I have long struggled to grow thyme (Thymus vulgaris) in my herb garden, but now I know the answer. The trick is to start in some tough dry mountains that swing from baking heat to bitter cold, erode your land with huge scale sluice mining right down to lifeless rock scree, infest it chronically with rabbits and leave it be for a century. This is the setting for some stunning expanses of introduced wild thyme in New Zealand’s Central Otago.
I also now know how beekeepers here can honestly claim to be producing reliably monofloral thyme honeys – wonderfully rich with strong, mineral and herby bitter flavours. It is the recently visited Bannockburn Sluicings I have most in mind; a historic site preserving the remains of 19th Century hydraulic sluice mining for gold, where water was used to intentionally erode an entire mountainside away. Here the thyme is practically a monoculture and is similarly prolific in other areas across much of Central Otago where little else will grow or survive the rabbits as well.
It is a peculiar landscape of peculiar scale. You may look at the big view and struggle to imagine the former landscape where clifftops mark an original level over crinkled badlands surfaces that were tens of metres underground only 150 years ago, reminiscent of the mesas and buttes of an American western. Then at the macro scale, the gnarled tough trunks of these hardy survivors look most of all to me like a miniaturised southern Australian desert scrubland – mulga (Acacia aneura) shrunken to a 1:100 scale.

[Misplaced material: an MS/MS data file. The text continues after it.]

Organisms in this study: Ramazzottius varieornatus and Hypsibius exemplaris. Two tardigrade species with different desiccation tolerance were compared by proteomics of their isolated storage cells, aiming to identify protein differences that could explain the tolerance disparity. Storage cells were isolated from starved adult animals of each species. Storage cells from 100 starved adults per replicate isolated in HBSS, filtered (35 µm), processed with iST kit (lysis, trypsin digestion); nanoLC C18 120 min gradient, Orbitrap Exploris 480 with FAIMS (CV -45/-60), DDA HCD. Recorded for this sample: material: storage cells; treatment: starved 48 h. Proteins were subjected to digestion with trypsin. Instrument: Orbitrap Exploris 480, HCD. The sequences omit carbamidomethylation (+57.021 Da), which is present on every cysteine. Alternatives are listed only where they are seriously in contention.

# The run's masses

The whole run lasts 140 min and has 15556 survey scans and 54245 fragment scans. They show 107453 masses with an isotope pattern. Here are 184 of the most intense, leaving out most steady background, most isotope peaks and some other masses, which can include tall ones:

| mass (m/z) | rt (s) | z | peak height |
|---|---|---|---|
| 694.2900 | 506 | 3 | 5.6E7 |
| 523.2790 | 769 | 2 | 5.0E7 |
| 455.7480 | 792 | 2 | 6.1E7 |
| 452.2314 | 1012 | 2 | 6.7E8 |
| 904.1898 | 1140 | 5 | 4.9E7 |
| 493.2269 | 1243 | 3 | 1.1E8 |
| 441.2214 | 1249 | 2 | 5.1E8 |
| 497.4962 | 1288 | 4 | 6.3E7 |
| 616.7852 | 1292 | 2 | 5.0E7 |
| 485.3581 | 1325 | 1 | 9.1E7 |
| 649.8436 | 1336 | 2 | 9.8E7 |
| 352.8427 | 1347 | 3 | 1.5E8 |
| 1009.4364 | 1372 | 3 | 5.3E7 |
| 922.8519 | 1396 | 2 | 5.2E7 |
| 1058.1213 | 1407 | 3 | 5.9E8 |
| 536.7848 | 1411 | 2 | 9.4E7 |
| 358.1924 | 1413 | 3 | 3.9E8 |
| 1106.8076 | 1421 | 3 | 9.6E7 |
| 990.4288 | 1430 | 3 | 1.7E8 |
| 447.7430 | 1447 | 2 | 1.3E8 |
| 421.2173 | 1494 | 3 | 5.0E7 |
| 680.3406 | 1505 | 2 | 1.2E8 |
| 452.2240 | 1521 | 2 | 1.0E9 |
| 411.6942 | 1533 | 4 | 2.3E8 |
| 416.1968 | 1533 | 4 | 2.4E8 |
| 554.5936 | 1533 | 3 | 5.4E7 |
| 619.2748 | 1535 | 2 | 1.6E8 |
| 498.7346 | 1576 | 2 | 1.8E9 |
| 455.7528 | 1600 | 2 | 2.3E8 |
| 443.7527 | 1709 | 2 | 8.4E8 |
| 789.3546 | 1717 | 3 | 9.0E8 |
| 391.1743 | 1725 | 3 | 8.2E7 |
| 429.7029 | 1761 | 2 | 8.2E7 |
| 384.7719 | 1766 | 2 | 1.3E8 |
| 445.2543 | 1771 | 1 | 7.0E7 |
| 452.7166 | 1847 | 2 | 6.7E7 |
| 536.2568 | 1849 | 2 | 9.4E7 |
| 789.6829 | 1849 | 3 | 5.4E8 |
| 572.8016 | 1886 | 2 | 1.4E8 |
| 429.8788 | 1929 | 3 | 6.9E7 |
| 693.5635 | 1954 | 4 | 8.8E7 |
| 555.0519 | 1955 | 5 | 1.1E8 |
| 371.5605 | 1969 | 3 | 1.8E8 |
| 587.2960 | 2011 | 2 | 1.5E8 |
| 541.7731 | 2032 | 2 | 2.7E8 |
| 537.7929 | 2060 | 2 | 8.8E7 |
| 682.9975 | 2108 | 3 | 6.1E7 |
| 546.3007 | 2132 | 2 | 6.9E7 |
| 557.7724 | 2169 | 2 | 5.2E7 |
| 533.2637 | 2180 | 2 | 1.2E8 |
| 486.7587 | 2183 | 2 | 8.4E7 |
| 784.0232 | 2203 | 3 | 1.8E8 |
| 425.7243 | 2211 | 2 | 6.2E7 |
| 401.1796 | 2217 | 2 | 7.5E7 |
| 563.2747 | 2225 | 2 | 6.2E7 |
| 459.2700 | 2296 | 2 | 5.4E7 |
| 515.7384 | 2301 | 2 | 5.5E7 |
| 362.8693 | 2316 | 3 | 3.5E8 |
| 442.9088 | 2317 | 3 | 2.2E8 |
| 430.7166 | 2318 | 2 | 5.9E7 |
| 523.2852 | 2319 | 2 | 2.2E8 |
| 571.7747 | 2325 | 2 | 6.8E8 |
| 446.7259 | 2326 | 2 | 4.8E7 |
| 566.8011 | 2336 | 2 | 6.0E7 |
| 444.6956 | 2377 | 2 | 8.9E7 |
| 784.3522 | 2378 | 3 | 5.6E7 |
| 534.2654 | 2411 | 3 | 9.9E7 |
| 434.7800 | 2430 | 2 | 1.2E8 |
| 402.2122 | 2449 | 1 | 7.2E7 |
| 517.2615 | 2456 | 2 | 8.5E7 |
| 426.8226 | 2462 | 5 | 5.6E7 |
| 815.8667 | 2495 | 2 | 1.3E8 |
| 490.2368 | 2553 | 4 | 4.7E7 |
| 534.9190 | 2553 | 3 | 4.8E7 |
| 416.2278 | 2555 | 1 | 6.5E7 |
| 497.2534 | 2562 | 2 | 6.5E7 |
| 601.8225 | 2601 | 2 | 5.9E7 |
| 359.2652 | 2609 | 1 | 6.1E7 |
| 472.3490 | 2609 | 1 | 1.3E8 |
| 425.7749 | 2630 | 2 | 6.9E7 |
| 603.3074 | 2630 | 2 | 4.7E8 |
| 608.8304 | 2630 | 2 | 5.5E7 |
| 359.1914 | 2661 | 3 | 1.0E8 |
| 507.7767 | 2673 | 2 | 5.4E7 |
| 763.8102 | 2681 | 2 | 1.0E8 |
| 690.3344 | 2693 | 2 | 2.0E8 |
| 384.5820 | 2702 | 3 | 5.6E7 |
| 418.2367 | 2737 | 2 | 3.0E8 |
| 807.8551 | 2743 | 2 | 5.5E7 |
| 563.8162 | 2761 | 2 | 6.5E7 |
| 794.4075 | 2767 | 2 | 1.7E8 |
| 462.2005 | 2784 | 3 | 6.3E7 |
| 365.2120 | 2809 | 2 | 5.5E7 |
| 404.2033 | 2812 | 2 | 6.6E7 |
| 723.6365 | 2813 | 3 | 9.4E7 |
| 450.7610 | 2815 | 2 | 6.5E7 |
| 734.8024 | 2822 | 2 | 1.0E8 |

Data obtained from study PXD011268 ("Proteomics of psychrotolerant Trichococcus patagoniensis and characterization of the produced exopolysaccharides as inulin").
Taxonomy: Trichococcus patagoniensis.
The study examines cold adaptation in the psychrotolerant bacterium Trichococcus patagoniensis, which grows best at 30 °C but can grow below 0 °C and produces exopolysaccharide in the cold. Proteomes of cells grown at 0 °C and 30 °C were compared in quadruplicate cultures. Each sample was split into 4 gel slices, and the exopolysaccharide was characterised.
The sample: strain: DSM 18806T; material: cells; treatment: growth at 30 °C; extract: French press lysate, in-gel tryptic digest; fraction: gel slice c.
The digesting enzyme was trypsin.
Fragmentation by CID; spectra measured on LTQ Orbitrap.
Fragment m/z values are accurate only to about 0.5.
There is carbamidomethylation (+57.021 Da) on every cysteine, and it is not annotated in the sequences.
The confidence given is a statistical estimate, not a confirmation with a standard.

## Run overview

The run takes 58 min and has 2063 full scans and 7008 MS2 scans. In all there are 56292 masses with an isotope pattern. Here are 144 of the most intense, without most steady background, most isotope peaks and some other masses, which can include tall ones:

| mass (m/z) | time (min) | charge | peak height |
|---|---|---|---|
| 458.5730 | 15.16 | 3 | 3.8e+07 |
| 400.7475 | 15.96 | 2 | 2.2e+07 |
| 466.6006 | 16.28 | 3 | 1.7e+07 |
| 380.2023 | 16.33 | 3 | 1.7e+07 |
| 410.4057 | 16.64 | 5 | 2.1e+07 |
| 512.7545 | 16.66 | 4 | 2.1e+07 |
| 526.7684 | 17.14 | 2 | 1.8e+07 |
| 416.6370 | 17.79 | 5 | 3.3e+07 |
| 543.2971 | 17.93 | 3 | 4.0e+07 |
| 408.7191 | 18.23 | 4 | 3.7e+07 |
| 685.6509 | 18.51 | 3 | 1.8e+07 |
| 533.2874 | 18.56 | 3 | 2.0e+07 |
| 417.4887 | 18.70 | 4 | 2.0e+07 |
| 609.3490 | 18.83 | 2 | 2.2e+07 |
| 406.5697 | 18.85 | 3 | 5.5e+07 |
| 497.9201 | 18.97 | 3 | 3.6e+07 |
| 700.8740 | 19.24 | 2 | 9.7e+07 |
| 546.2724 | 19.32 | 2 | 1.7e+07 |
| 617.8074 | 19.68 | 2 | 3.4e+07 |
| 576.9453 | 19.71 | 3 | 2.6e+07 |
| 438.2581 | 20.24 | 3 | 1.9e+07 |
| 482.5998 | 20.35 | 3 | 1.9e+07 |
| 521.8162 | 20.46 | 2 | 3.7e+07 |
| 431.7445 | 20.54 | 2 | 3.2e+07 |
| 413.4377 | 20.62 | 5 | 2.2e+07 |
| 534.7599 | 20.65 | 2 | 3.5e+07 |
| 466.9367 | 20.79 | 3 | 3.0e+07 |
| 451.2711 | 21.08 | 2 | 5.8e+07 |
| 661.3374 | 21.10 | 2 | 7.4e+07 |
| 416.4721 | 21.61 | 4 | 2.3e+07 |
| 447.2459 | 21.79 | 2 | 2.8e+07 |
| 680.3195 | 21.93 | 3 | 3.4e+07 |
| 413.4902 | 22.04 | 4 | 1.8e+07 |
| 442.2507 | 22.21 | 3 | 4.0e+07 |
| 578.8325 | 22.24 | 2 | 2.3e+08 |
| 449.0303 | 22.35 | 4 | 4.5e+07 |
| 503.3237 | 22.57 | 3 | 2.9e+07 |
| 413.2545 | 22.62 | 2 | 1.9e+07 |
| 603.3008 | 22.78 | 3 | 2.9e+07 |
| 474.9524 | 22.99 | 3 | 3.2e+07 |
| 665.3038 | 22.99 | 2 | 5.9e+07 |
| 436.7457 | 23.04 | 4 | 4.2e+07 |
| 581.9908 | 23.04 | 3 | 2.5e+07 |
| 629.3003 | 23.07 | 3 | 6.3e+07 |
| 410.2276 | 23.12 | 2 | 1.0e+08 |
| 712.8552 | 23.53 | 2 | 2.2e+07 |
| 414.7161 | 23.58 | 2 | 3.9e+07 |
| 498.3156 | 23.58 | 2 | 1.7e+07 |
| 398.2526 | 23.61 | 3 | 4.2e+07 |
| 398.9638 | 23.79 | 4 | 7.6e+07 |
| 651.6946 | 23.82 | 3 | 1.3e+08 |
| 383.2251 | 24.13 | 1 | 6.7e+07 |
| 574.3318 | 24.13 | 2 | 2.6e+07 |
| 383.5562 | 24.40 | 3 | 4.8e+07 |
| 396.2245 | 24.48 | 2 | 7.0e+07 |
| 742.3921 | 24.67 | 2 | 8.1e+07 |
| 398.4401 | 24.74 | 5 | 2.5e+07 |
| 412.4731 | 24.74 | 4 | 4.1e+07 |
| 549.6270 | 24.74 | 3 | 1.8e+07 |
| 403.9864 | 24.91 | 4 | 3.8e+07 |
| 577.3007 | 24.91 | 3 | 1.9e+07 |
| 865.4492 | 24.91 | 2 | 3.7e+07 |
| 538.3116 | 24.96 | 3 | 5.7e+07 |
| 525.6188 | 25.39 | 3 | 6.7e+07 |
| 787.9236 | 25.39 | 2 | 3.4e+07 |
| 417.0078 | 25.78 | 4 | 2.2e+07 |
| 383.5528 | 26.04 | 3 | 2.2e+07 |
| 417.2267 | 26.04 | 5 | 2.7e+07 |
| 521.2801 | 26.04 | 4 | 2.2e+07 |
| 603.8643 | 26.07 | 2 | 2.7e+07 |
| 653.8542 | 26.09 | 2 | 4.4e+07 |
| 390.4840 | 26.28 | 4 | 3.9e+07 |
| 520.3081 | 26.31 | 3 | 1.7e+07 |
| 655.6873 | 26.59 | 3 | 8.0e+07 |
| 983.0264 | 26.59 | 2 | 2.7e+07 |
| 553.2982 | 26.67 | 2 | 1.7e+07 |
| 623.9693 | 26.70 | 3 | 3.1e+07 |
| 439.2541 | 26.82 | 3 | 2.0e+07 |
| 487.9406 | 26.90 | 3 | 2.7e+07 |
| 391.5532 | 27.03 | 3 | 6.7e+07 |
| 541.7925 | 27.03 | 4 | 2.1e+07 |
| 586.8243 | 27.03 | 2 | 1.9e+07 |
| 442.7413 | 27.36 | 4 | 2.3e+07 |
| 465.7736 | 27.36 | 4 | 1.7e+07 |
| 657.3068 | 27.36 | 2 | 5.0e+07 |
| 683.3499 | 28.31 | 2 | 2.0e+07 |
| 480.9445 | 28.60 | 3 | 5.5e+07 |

So I tip prune off a modest crop, reminded by the pea sized mulch of droppings left across the land that I might get out hunting and be up for a rabbit stew. A taste test on a batch of breakfast hashed potatoes is delicious, strong and earthy; resisting the temptation to overuse some of the abundance of it proves wise, with just a small pinch giving a wonderful lift. It then sprinkles on some roasting pumpkin destined for soup and similarly gives a subtle herby lift. I leave stunned by how I have managed to hitherto not realise how good this wild herb is; and by how ridiculously abundant it is.